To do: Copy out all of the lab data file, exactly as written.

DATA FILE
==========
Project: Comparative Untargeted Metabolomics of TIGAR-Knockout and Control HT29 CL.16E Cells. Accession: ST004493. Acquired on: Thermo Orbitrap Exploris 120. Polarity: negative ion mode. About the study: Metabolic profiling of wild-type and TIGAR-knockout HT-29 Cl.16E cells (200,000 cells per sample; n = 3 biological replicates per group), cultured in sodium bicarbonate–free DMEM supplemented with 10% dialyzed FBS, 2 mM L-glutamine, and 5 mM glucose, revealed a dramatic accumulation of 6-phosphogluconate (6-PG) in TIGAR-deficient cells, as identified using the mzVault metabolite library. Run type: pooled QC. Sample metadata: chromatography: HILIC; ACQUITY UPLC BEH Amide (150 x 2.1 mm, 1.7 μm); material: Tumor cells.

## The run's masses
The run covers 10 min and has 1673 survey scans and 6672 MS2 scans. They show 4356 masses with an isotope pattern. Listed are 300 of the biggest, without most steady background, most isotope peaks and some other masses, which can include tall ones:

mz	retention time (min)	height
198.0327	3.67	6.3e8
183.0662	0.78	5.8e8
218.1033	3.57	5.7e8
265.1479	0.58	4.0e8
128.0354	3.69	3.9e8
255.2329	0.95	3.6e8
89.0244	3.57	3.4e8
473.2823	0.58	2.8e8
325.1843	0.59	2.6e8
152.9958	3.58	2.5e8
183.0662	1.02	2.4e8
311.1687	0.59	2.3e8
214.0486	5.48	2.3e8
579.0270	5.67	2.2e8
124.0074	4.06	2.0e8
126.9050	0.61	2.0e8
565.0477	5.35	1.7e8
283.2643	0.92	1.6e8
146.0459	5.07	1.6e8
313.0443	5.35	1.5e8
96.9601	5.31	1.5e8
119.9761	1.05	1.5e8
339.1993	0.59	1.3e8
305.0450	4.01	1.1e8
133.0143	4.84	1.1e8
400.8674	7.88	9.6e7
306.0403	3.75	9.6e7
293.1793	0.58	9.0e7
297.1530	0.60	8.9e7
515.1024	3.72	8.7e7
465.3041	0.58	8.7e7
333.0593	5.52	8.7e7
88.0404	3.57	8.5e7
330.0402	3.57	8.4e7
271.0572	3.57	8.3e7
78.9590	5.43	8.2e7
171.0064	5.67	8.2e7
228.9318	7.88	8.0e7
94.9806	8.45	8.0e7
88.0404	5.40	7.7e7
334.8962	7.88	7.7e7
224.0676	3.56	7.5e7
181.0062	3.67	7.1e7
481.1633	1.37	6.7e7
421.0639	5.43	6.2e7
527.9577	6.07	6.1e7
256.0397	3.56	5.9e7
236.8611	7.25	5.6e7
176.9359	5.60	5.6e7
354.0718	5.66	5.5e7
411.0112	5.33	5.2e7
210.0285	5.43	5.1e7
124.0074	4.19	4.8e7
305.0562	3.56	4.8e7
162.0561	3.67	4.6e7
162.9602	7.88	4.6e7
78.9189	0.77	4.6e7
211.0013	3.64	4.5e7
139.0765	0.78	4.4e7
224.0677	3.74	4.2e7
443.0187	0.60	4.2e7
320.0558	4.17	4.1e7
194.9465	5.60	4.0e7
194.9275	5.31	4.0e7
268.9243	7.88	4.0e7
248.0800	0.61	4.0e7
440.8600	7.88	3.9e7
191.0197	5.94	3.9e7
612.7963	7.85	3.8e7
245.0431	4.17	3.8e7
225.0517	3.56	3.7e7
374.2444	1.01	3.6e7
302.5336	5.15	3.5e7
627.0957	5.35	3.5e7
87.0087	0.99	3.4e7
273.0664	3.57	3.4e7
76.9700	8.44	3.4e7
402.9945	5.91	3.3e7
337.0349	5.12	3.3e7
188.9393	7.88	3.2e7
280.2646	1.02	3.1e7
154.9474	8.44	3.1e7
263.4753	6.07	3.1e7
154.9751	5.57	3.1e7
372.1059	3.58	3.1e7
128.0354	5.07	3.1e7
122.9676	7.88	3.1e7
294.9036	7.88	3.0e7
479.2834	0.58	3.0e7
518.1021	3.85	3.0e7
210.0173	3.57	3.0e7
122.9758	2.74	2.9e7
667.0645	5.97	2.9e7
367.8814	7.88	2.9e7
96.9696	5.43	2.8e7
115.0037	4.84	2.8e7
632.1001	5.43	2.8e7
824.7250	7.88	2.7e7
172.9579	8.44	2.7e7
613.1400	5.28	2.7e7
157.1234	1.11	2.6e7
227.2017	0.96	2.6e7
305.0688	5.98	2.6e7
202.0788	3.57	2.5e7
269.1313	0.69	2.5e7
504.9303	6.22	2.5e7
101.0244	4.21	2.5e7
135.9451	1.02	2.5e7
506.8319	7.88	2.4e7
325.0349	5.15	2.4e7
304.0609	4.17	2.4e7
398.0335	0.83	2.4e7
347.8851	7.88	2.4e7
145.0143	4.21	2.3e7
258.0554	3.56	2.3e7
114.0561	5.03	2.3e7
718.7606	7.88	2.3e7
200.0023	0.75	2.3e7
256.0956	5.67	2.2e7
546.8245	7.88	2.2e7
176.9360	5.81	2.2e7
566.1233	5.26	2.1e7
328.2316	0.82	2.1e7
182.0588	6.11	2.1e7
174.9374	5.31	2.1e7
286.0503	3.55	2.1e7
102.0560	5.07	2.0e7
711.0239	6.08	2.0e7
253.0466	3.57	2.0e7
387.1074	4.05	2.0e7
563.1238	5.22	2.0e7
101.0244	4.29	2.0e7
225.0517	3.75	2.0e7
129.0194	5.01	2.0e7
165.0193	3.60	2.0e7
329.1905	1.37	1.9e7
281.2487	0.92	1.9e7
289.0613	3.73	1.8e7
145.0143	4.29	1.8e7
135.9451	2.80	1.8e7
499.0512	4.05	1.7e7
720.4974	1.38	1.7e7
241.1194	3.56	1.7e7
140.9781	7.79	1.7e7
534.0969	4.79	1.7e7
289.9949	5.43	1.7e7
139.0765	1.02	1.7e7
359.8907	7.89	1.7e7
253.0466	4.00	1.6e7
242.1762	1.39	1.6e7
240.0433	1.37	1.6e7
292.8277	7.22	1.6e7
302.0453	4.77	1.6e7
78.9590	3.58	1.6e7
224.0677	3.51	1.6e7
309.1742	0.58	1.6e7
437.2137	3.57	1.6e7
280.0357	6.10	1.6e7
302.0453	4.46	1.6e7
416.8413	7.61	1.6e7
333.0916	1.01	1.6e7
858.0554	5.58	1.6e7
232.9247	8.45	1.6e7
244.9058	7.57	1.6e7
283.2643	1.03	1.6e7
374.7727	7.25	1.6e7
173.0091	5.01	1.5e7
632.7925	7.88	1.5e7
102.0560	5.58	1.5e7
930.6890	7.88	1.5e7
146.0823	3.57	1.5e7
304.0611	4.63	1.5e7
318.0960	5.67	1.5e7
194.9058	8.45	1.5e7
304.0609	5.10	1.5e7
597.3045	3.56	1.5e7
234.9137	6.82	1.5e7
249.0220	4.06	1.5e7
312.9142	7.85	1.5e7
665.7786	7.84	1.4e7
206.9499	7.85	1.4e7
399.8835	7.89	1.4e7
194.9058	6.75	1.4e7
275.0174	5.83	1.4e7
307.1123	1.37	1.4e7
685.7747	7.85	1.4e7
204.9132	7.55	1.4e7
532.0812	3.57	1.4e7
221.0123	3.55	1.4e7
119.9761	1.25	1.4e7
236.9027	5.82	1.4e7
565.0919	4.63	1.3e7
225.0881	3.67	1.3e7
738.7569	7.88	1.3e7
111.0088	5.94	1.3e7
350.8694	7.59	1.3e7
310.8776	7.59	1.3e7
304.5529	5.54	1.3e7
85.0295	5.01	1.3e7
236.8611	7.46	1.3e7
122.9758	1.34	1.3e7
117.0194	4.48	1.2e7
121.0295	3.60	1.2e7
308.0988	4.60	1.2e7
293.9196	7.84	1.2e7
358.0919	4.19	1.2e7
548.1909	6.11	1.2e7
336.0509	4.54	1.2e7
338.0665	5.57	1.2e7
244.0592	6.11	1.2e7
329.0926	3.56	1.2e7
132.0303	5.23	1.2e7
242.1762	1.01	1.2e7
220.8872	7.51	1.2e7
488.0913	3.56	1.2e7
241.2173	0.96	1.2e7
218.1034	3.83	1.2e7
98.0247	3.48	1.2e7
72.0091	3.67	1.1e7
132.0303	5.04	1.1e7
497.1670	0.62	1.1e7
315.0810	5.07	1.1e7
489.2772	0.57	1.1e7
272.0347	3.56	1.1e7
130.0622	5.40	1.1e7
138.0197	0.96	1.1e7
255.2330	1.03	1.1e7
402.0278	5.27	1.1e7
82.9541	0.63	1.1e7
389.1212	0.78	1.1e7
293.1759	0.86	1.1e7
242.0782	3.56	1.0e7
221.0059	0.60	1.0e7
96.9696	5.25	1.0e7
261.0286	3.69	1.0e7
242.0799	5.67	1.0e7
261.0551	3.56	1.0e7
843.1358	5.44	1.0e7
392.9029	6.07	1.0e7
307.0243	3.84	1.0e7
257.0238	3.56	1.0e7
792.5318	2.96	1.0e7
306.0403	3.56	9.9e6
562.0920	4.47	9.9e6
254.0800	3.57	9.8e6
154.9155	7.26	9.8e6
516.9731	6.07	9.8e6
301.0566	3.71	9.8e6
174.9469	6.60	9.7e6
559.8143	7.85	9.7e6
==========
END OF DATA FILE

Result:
Project: Comparative Untargeted Metabolomics of TIGAR-Knockout and Control HT29 CL.16E Cells. Accession: ST004493. Acquired on: Thermo Orbitrap Exploris 120. Polarity: negative ion mode. About the study: Metabolic profiling of wild-type and TIGAR-knockout HT-29 Cl.16E cells (200,000 cells per sample; n = 3 biological replicates per group), cultured in sodium bicarbonate–free DMEM supplemented with 10% dialyzed FBS, 2 mM L-glutamine, and 5 mM glucose, revealed a dramatic accumulation of 6-phosphogluconate (6-PG) in TIGAR-deficient cells, as identified using the mzVault metabolite library. Run type: pooled QC. Sample metadata: chromatography: HILIC; ACQUITY UPLC BEH Amide (150 x 2.1 mm, 1.7 μm); material: Tumor cells.

## The run's masses
The run covers 10 min and has 1673 survey scans and 6672 MS2 scans. They show 4356 masses with an isotope pattern. Listed are 300 of the biggest, without most steady background, most isotope peaks and some other masses, which can include tall ones:

mz	retention time (min)	height
198.0327	3.67	6.3e8
183.0662	0.78	5.8e8
218.1033	3.57	5.7e8
265.1479	0.58	4.0e8
128.0354	3.69	3.9e8
255.2329	0.95	3.6e8
89.0244	3.57	3.4e8
473.2823	0.58	2.8e8
325.1843	0.59	2.6e8
152.9958	3.58	2.5e8
183.0662	1.02	2.4e8
311.1687	0.59	2.3e8
214.0486	5.48	2.3e8
579.0270	5.67	2.2e8
124.0074	4.06	2.0e8
126.9050	0.61	2.0e8
565.0477	5.35	1.7e8
283.2643	0.92	1.6e8
146.0459	5.07	1.6e8
313.0443	5.35	1.5e8
96.9601	5.31	1.5e8
119.9761	1.05	1.5e8
339.1993	0.59	1.3e8
305.0450	4.01	1.1e8
133.0143	4.84	1.1e8
400.8674	7.88	9.6e7
306.0403	3.75	9.6e7
293.1793	0.58	9.0e7
297.1530	0.60	8.9e7
515.1024	3.72	8.7e7
465.3041	0.58	8.7e7
333.0593	5.52	8.7e7
88.0404	3.57	8.5e7
330.0402	3.57	8.4e7
271.0572	3.57	8.3e7
78.9590	5.43	8.2e7
171.0064	5.67	8.2e7
228.9318	7.88	8.0e7
94.9806	8.45	8.0e7
88.0404	5.40	7.7e7
334.8962	7.88	7.7e7
224.0676	3.56	7.5e7
181.0062	3.67	7.1e7
481.1633	1.37	6.7e7
421.0639	5.43	6.2e7
527.9577	6.07	6.1e7
256.0397	3.56	5.9e7
236.8611	7.25	5.6e7
176.9359	5.60	5.6e7
354.0718	5.66	5.5e7
411.0112	5.33	5.2e7
210.0285	5.43	5.1e7
124.0074	4.19	4.8e7
305.0562	3.56	4.8e7
162.0561	3.67	4.6e7
162.9602	7.88	4.6e7
78.9189	0.77	4.6e7
211.0013	3.64	4.5e7
139.0765	0.78	4.4e7
224.0677	3.74	4.2e7
443.0187	0.60	4.2e7
320.0558	4.17	4.1e7
194.9465	5.60	4.0e7
194.9275	5.31	4.0e7
268.9243	7.88	4.0e7
248.0800	0.61	4.0e7
440.8600	7.88	3.9e7
191.0197	5.94	3.9e7
612.7963	7.85	3.8e7
245.0431	4.17	3.8e7
225.0517	3.56	3.7e7
374.2444	1.01	3.6e7
302.5336	5.15	3.5e7
627.0957	5.35	3.5e7
87.0087	0.99	3.4e7
273.0664	3.57	3.4e7
76.9700	8.44	3.4e7
402.9945	5.91	3.3e7
337.0349	5.12	3.3e7
188.9393	7.88	3.2e7
280.2646	1.02	3.1e7
154.9474	8.44	3.1e7
263.4753	6.07	3.1e7
154.9751	5.57	3.1e7
372.1059	3.58	3.1e7
128.0354	5.07	3.1e7
122.9676	7.88	3.1e7
294.9036	7.88	3.0e7
479.2834	0.58	3.0e7
518.1021	3.85	3.0e7
210.0173	3.57	3.0e7
122.9758	2.74	2.9e7
667.0645	5.97	2.9e7
367.8814	7.88	2.9e7
96.9696	5.43	2.8e7
115.0037	4.84	2.8e7
632.1001	5.43	2.8e7
824.7250	7.88	2.7e7
172.9579	8.44	2.7e7
613.1400	5.28	2.7e7
157.1234	1.11	2.6e7
227.2017	0.96	2.6e7
305.0688	5.98	2.6e7
202.0788	3.57	2.5e7
269.1313	0.69	2.5e7
504.9303	6.22	2.5e7
101.0244	4.21	2.5e7
135.9451	1.02	2.5e7
506.8319	7.88	2.4e7
325.0349	5.15	2.4e7
304.0609	4.17	2.4e7
398.0335	0.83	2.4e7
347.8851	7.88	2.4e7
145.0143	4.21	2.3e7
258.0554	3.56	2.3e7
114.0561	5.03	2.3e7
718.7606	7.88	2.3e7
200.0023	0.75	2.3e7
256.0956	5.67	2.2e7
546.8245	7.88	2.2e7
176.9360	5.81	2.2e7
566.1233	5.26	2.1e7
328.2316	0.82	2.1e7
182.0588	6.11	2.1e7
174.9374	5.31	2.1e7
286.0503	3.55	2.1e7
102.0560	5.07	2.0e7
711.0239	6.08	2.0e7
253.0466	3.57	2.0e7
387.1074	4.05	2.0e7
563.1238	5.22	2.0e7
101.0244	4.29	2.0e7
225.0517	3.75	2.0e7
129.0194	5.01	2.0e7
165.0193	3.60	2.0e7
329.1905	1.37	1.9e7
281.2487	0.92	1.9e7
289.0613	3.73	1.8e7
145.0143	4.29	1.8e7
135.9451	2.80	1.8e7
499.0512	4.05	1.7e7
720.4974	1.38	1.7e7
241.1194	3.56	1.7e7
140.9781	7.79	1.7e7
534.0969	4.79	1.7e7
289.9949	5.43	1.7e7
139.0765	1.02	1.7e7
359.8907	7.89	1.7e7
253.0466	4.00	1.6e7
242.1762	1.39	1.6e7
240.0433	1.37	1.6e7
292.8277	7.22	1.6e7
302.0453	4.77	1.6e7
78.9590	3.58	1.6e7
224.0677	3.51	1.6e7
309.1742	0.58	1.6e7
437.2137	3.57	1.6e7
280.0357	6.10	1.6e7
302.0453	4.46	1.6e7
416.8413	7.61	1.6e7
333.0916	1.01	1.6e7
858.0554	5.58	1.6e7
232.9247	8.45	1.6e7
244.9058	7.57	1.6e7
283.2643	1.03	1.6e7
374.7727	7.25	1.6e7
173.0091	5.01	1.5e7
632.7925	7.88	1.5e7
102.0560	5.58	1.5e7
930.6890	7.88	1.5e7
146.0823	3.57	1.5e7
304.0611	4.63	1.5e7
318.0960	5.67	1.5e7
194.9058	8.45	1.5e7
304.0609	5.10	1.5e7
597.3045	3.56	1.5e7
234.9137	6.82	1.5e7
249.0220	4.06	1.5e7
312.9142	7.85	1.5e7
665.7786	7.84	1.4e7
206.9499	7.85	1.4e7
399.8835	7.89	1.4e7
194.9058	6.75	1.4e7
275.0174	5.83	1.4e7
307.1123	1.37	1.4e7
685.7747	7.85	1.4e7
204.9132	7.55	1.4e7
532.0812	3.57	1.4e7
221.0123	3.55	1.4e7
119.9761	1.25	1.4e7
236.9027	5.82	1.4e7
565.0919	4.63	1.3e7
225.0881	3.67	1.3e7
738.7569	7.88	1.3e7
111.0088	5.94	1.3e7
350.8694	7.59	1.3e7
310.8776	7.59	1.3e7
304.5529	5.54	1.3e7
85.0295	5.01	1.3e7
236.8611	7.46	1.3e7
122.9758	1.34	1.3e7
117.0194	4.48	1.2e7
121.0295	3.60	1.2e7
308.0988	4.60	1.2e7
293.9196	7.84	1.2e7
358.0919	4.19	1.2e7
548.1909	6.11	1.2e7
336.0509	4.54	1.2e7
338.0665	5.57	1.2e7
244.0592	6.11	1.2e7
329.0926	3.56	1.2e7
132.0303	5.23	1.2e7
242.1762	1.01	1.2e7
220.8872	7.51	1.2e7
488.0913	3.56	1.2e7
241.2173	0.96	1.2e7
218.1034	3.83	1.2e7
98.0247	3.48	1.2e7
72.0091	3.67	1.1e7
132.0303	5.04	1.1e7
497.1670	0.62	1.1e7
315.0810	5.07	1.1e7
489.2772	0.57	1.1e7
272.0347	3.56	1.1e7
130.0622	5.40	1.1e7
138.0197	0.96	1.1e7
255.2330	1.03	1.1e7
402.0278	5.27	1.1e7
82.9541	0.63	1.1e7
389.1212	0.78	1.1e7
293.1759	0.86	1.1e7
242.0782	3.56	1.0e7
221.0059	0.60	1.0e7
96.9696	5.25	1.0e7
261.0286	3.69	1.0e7
242.0799	5.67	1.0e7
261.0551	3.56	1.0e7
843.1358	5.44	1.0e7
392.9029	6.07	1.0e7
307.0243	3.84	1.0e7
257.0238	3.56	1.0e7
792.5318	2.96	1.0e7
306.0403	3.56	9.9e6
562.0920	4.47	9.9e6
254.0800	3.57	9.8e6
154.9155	7.26	9.8e6
516.9731	6.07	9.8e6
301.0566	3.71	9.8e6
174.9469	6.60	9.7e6
559.8143	7.85	9.7e6